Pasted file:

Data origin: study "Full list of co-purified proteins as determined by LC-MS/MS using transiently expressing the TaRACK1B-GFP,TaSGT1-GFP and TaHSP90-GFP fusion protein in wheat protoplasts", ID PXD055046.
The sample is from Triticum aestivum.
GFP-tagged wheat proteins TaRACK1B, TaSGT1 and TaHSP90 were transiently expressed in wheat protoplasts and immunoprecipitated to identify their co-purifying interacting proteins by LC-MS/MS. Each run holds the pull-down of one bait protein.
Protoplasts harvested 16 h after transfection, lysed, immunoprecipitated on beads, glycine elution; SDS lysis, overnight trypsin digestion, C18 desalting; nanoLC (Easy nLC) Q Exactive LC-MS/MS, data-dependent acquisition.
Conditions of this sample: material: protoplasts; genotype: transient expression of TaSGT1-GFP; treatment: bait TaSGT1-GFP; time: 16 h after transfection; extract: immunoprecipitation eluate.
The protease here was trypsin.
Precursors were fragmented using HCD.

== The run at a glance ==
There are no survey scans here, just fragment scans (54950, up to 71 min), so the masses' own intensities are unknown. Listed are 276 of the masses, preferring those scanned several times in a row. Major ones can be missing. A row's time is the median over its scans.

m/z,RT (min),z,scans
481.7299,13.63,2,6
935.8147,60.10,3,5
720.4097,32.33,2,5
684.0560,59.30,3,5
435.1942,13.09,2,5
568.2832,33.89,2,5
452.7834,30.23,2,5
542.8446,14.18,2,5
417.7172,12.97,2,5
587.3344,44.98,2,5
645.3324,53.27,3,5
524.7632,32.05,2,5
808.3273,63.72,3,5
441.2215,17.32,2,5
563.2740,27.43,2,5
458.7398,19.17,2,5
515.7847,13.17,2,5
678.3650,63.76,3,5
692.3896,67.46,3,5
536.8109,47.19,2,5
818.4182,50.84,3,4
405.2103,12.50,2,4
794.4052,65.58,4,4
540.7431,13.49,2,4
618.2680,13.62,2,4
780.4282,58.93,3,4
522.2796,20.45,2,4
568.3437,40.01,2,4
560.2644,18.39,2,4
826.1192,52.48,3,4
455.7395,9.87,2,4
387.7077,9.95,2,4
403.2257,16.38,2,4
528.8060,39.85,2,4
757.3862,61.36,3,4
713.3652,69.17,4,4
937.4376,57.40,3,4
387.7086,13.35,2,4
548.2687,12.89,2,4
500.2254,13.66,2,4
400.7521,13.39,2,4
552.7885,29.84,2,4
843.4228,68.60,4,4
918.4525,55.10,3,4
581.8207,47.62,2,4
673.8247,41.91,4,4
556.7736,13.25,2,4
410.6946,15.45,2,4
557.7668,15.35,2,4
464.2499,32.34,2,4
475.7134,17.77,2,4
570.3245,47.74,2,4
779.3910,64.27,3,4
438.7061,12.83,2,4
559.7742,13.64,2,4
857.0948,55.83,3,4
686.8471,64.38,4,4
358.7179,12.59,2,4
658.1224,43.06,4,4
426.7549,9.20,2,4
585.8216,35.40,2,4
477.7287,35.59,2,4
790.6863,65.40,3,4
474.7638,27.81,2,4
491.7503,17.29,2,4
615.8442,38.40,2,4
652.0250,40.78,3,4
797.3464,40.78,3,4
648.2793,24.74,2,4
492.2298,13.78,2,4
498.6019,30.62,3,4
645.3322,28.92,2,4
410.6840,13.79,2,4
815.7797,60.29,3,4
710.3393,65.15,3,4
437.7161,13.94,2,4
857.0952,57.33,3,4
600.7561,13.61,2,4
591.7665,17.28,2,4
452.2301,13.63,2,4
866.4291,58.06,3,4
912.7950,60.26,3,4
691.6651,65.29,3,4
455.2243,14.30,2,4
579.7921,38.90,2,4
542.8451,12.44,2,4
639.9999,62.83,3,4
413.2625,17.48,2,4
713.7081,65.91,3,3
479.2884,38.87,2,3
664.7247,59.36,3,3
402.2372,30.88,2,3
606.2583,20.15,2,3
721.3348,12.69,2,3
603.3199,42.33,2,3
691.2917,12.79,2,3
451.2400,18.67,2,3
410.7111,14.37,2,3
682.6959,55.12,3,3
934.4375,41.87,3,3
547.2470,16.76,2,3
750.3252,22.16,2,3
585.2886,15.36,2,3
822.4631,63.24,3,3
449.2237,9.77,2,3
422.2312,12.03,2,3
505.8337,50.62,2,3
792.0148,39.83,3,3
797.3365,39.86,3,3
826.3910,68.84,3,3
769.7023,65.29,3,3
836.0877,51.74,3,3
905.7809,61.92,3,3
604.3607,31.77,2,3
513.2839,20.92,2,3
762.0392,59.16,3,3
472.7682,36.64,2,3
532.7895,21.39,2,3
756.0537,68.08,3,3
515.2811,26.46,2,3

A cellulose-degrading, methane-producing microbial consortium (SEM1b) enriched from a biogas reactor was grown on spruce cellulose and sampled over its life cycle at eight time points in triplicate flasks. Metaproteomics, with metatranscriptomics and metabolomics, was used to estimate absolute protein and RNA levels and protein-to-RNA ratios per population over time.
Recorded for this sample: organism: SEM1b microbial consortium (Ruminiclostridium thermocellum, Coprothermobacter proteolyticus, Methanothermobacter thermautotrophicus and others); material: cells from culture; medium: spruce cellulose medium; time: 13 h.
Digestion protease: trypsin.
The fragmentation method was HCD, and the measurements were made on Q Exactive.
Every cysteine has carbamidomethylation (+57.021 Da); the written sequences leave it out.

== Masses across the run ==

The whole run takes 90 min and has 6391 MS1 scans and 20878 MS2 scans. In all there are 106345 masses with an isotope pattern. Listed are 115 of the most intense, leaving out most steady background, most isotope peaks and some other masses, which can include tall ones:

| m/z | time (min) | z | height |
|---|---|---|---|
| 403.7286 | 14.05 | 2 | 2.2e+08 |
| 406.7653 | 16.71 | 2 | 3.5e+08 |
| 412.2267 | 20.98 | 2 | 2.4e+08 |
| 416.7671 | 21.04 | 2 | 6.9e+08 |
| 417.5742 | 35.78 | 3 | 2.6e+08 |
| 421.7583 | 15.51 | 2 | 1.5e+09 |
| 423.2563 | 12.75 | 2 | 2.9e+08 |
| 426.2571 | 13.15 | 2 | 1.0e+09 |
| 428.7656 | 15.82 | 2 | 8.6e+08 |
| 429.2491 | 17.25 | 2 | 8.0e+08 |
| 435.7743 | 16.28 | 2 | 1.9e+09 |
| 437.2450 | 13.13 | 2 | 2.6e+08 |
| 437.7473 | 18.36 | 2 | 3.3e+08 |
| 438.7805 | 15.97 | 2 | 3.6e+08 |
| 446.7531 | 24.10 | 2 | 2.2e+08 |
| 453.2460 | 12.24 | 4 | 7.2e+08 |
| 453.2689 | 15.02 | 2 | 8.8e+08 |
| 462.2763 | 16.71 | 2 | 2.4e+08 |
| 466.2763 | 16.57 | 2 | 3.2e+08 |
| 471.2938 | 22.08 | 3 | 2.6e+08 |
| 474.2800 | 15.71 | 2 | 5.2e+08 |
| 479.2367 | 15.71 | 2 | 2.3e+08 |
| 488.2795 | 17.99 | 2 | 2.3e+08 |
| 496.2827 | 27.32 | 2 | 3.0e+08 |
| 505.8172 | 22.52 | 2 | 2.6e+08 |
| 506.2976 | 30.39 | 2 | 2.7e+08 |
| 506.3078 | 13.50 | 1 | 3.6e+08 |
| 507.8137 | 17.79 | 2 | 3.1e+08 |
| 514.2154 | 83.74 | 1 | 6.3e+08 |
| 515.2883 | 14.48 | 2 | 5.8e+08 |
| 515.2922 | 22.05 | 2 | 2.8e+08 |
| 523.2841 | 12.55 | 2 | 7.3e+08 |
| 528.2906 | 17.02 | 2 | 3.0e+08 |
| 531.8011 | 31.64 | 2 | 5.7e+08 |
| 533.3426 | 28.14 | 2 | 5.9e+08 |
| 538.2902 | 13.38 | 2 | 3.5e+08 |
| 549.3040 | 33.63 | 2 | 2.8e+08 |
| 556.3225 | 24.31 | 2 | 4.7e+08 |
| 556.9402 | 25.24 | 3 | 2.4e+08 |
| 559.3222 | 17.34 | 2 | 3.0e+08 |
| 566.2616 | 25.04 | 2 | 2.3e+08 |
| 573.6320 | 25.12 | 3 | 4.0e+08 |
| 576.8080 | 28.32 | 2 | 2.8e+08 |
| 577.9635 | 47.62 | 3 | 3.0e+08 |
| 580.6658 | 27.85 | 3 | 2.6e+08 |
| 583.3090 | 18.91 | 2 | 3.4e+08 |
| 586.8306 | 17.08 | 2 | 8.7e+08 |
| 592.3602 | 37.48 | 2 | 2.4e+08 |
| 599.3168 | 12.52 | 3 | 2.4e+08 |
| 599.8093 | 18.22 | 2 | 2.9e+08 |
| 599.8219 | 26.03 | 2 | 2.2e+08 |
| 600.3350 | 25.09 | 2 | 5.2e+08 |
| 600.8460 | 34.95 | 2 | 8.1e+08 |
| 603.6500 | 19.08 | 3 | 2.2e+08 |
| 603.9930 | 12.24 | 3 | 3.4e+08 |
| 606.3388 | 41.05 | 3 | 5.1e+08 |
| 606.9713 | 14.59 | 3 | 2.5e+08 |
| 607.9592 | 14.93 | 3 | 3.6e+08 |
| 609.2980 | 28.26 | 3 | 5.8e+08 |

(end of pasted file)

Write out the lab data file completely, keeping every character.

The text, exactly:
Data origin: study "Full list of co-purified proteins as determined by LC-MS/MS using transiently expressing the TaRACK1B-GFP,TaSGT1-GFP and TaHSP90-GFP fusion protein in wheat protoplasts", ID PXD055046.
The sample is from Triticum aestivum.
GFP-tagged wheat proteins TaRACK1B, TaSGT1 and TaHSP90 were transiently expressed in wheat protoplasts and immunoprecipitated to identify their co-purifying interacting proteins by LC-MS/MS. Each run holds the pull-down of one bait protein.
Protoplasts harvested 16 h after transfection, lysed, immunoprecipitated on beads, glycine elution; SDS lysis, overnight trypsin digestion, C18 desalting; nanoLC (Easy nLC) Q Exactive LC-MS/MS, data-dependent acquisition.
Conditions of this sample: material: protoplasts; genotype: transient expression of TaSGT1-GFP; treatment: bait TaSGT1-GFP; time: 16 h after transfection; extract: immunoprecipitation eluate.
The protease here was trypsin.
Precursors were fragmented using HCD.

== The run at a glance ==
There are no survey scans here, just fragment scans (54950, up to 71 min), so the masses' own intensities are unknown. Listed are 276 of the masses, preferring those scanned several times in a row. Major ones can be missing. A row's time is the median over its scans.

m/z,RT (min),z,scans
481.7299,13.63,2,6
935.8147,60.10,3,5
720.4097,32.33,2,5
684.0560,59.30,3,5
435.1942,13.09,2,5
568.2832,33.89,2,5
452.7834,30.23,2,5
542.8446,14.18,2,5
417.7172,12.97,2,5
587.3344,44.98,2,5
645.3324,53.27,3,5
524.7632,32.05,2,5
808.3273,63.72,3,5
441.2215,17.32,2,5
563.2740,27.43,2,5
458.7398,19.17,2,5
515.7847,13.17,2,5
678.3650,63.76,3,5
692.3896,67.46,3,5
536.8109,47.19,2,5
818.4182,50.84,3,4
405.2103,12.50,2,4
794.4052,65.58,4,4
540.7431,13.49,2,4
618.2680,13.62,2,4
780.4282,58.93,3,4
522.2796,20.45,2,4
568.3437,40.01,2,4
560.2644,18.39,2,4
826.1192,52.48,3,4
455.7395,9.87,2,4
387.7077,9.95,2,4
403.2257,16.38,2,4
528.8060,39.85,2,4
757.3862,61.36,3,4
713.3652,69.17,4,4
937.4376,57.40,3,4
387.7086,13.35,2,4
548.2687,12.89,2,4
500.2254,13.66,2,4
400.7521,13.39,2,4
552.7885,29.84,2,4
843.4228,68.60,4,4
918.4525,55.10,3,4
581.8207,47.62,2,4
673.8247,41.91,4,4
556.7736,13.25,2,4
410.6946,15.45,2,4
557.7668,15.35,2,4
464.2499,32.34,2,4
475.7134,17.77,2,4
570.3245,47.74,2,4
779.3910,64.27,3,4
438.7061,12.83,2,4
559.7742,13.64,2,4
857.0948,55.83,3,4
686.8471,64.38,4,4
358.7179,12.59,2,4
658.1224,43.06,4,4
426.7549,9.20,2,4
585.8216,35.40,2,4
477.7287,35.59,2,4
790.6863,65.40,3,4
474.7638,27.81,2,4
491.7503,17.29,2,4
615.8442,38.40,2,4
652.0250,40.78,3,4
797.3464,40.78,3,4
648.2793,24.74,2,4
492.2298,13.78,2,4
498.6019,30.62,3,4
645.3322,28.92,2,4
410.6840,13.79,2,4
815.7797,60.29,3,4
710.3393,65.15,3,4
437.7161,13.94,2,4
857.0952,57.33,3,4
600.7561,13.61,2,4
591.7665,17.28,2,4
452.2301,13.63,2,4
866.4291,58.06,3,4
912.7950,60.26,3,4
691.6651,65.29,3,4
455.2243,14.30,2,4
579.7921,38.90,2,4
542.8451,12.44,2,4
639.9999,62.83,3,4
413.2625,17.48,2,4
713.7081,65.91,3,3
479.2884,38.87,2,3
664.7247,59.36,3,3
402.2372,30.88,2,3
606.2583,20.15,2,3
721.3348,12.69,2,3
603.3199,42.33,2,3
691.2917,12.79,2,3
451.2400,18.67,2,3
410.7111,14.37,2,3
682.6959,55.12,3,3
934.4375,41.87,3,3
547.2470,16.76,2,3
750.3252,22.16,2,3
585.2886,15.36,2,3
822.4631,63.24,3,3
449.2237,9.77,2,3
422.2312,12.03,2,3
505.8337,50.62,2,3
792.0148,39.83,3,3
797.3365,39.86,3,3
826.3910,68.84,3,3
769.7023,65.29,3,3
836.0877,51.74,3,3
905.7809,61.92,3,3
604.3607,31.77,2,3
513.2839,20.92,2,3
762.0392,59.16,3,3
472.7682,36.64,2,3
532.7895,21.39,2,3
756.0537,68.08,3,3
515.2811,26.46,2,3

A cellulose-degrading, methane-producing microbial consortium (SEM1b) enriched from a biogas reactor was grown on spruce cellulose and sampled over its life cycle at eight time points in triplicate flasks. Metaproteomics, with metatranscriptomics and metabolomics, was used to estimate absolute protein and RNA levels and protein-to-RNA ratios per population over time.
Recorded for this sample: organism: SEM1b microbial consortium (Ruminiclostridium thermocellum, Coprothermobacter proteolyticus, Methanothermobacter thermautotrophicus and others); material: cells from culture; medium: spruce cellulose medium; time: 13 h.
Digestion protease: trypsin.
The fragmentation method was HCD, and the measurements were made on Q Exactive.
Every cysteine has carbamidomethylation (+57.021 Da); the written sequences leave it out.

== Masses across the run ==

The whole run takes 90 min and has 6391 MS1 scans and 20878 MS2 scans. In all there are 106345 masses with an isotope pattern. Listed are 115 of the most intense, leaving out most steady background, most isotope peaks and some other masses, which can include tall ones:

| m/z | time (min) | z | height |
|---|---|---|---|
| 403.7286 | 14.05 | 2 | 2.2e+08 |
| 406.7653 | 16.71 | 2 | 3.5e+08 |
| 412.2267 | 20.98 | 2 | 2.4e+08 |
| 416.7671 | 21.04 | 2 | 6.9e+08 |
| 417.5742 | 35.78 | 3 | 2.6e+08 |
| 421.7583 | 15.51 | 2 | 1.5e+09 |
| 423.2563 | 12.75 | 2 | 2.9e+08 |
| 426.2571 | 13.15 | 2 | 1.0e+09 |
| 428.7656 | 15.82 | 2 | 8.6e+08 |
| 429.2491 | 17.25 | 2 | 8.0e+08 |
| 435.7743 | 16.28 | 2 | 1.9e+09 |
| 437.2450 | 13.13 | 2 | 2.6e+08 |
| 437.7473 | 18.36 | 2 | 3.3e+08 |
| 438.7805 | 15.97 | 2 | 3.6e+08 |
| 446.7531 | 24.10 | 2 | 2.2e+08 |
| 453.2460 | 12.24 | 4 | 7.2e+08 |
| 453.2689 | 15.02 | 2 | 8.8e+08 |
| 462.2763 | 16.71 | 2 | 2.4e+08 |
| 466.2763 | 16.57 | 2 | 3.2e+08 |
| 471.2938 | 22.08 | 3 | 2.6e+08 |
| 474.2800 | 15.71 | 2 | 5.2e+08 |
| 479.2367 | 15.71 | 2 | 2.3e+08 |
| 488.2795 | 17.99 | 2 | 2.3e+08 |
| 496.2827 | 27.32 | 2 | 3.0e+08 |
| 505.8172 | 22.52 | 2 | 2.6e+08 |
| 506.2976 | 30.39 | 2 | 2.7e+08 |
| 506.3078 | 13.50 | 1 | 3.6e+08 |
| 507.8137 | 17.79 | 2 | 3.1e+08 |
| 514.2154 | 83.74 | 1 | 6.3e+08 |
| 515.2883 | 14.48 | 2 | 5.8e+08 |
| 515.2922 | 22.05 | 2 | 2.8e+08 |
| 523.2841 | 12.55 | 2 | 7.3e+08 |
| 528.2906 | 17.02 | 2 | 3.0e+08 |
| 531.8011 | 31.64 | 2 | 5.7e+08 |
| 533.3426 | 28.14 | 2 | 5.9e+08 |
| 538.2902 | 13.38 | 2 | 3.5e+08 |
| 549.3040 | 33.63 | 2 | 2.8e+08 |
| 556.3225 | 24.31 | 2 | 4.7e+08 |
| 556.9402 | 25.24 | 3 | 2.4e+08 |
| 559.3222 | 17.34 | 2 | 3.0e+08 |
| 566.2616 | 25.04 | 2 | 2.3e+08 |
| 573.6320 | 25.12 | 3 | 4.0e+08 |
| 576.8080 | 28.32 | 2 | 2.8e+08 |
| 577.9635 | 47.62 | 3 | 3.0e+08 |
| 580.6658 | 27.85 | 3 | 2.6e+08 |
| 583.3090 | 18.91 | 2 | 3.4e+08 |
| 586.8306 | 17.08 | 2 | 8.7e+08 |
| 592.3602 | 37.48 | 2 | 2.4e+08 |
| 599.3168 | 12.52 | 3 | 2.4e+08 |
| 599.8093 | 18.22 | 2 | 2.9e+08 |
| 599.8219 | 26.03 | 2 | 2.2e+08 |
| 600.3350 | 25.09 | 2 | 5.2e+08 |
| 600.8460 | 34.95 | 2 | 8.1e+08 |
| 603.6500 | 19.08 | 3 | 2.2e+08 |
| 603.9930 | 12.24 | 3 | 3.4e+08 |
| 606.3388 | 41.05 | 3 | 5.1e+08 |
| 606.9713 | 14.59 | 3 | 2.5e+08 |
| 607.9592 | 14.93 | 3 | 3.6e+08 |
| 609.2980 | 28.26 | 3 | 5.8e+08 |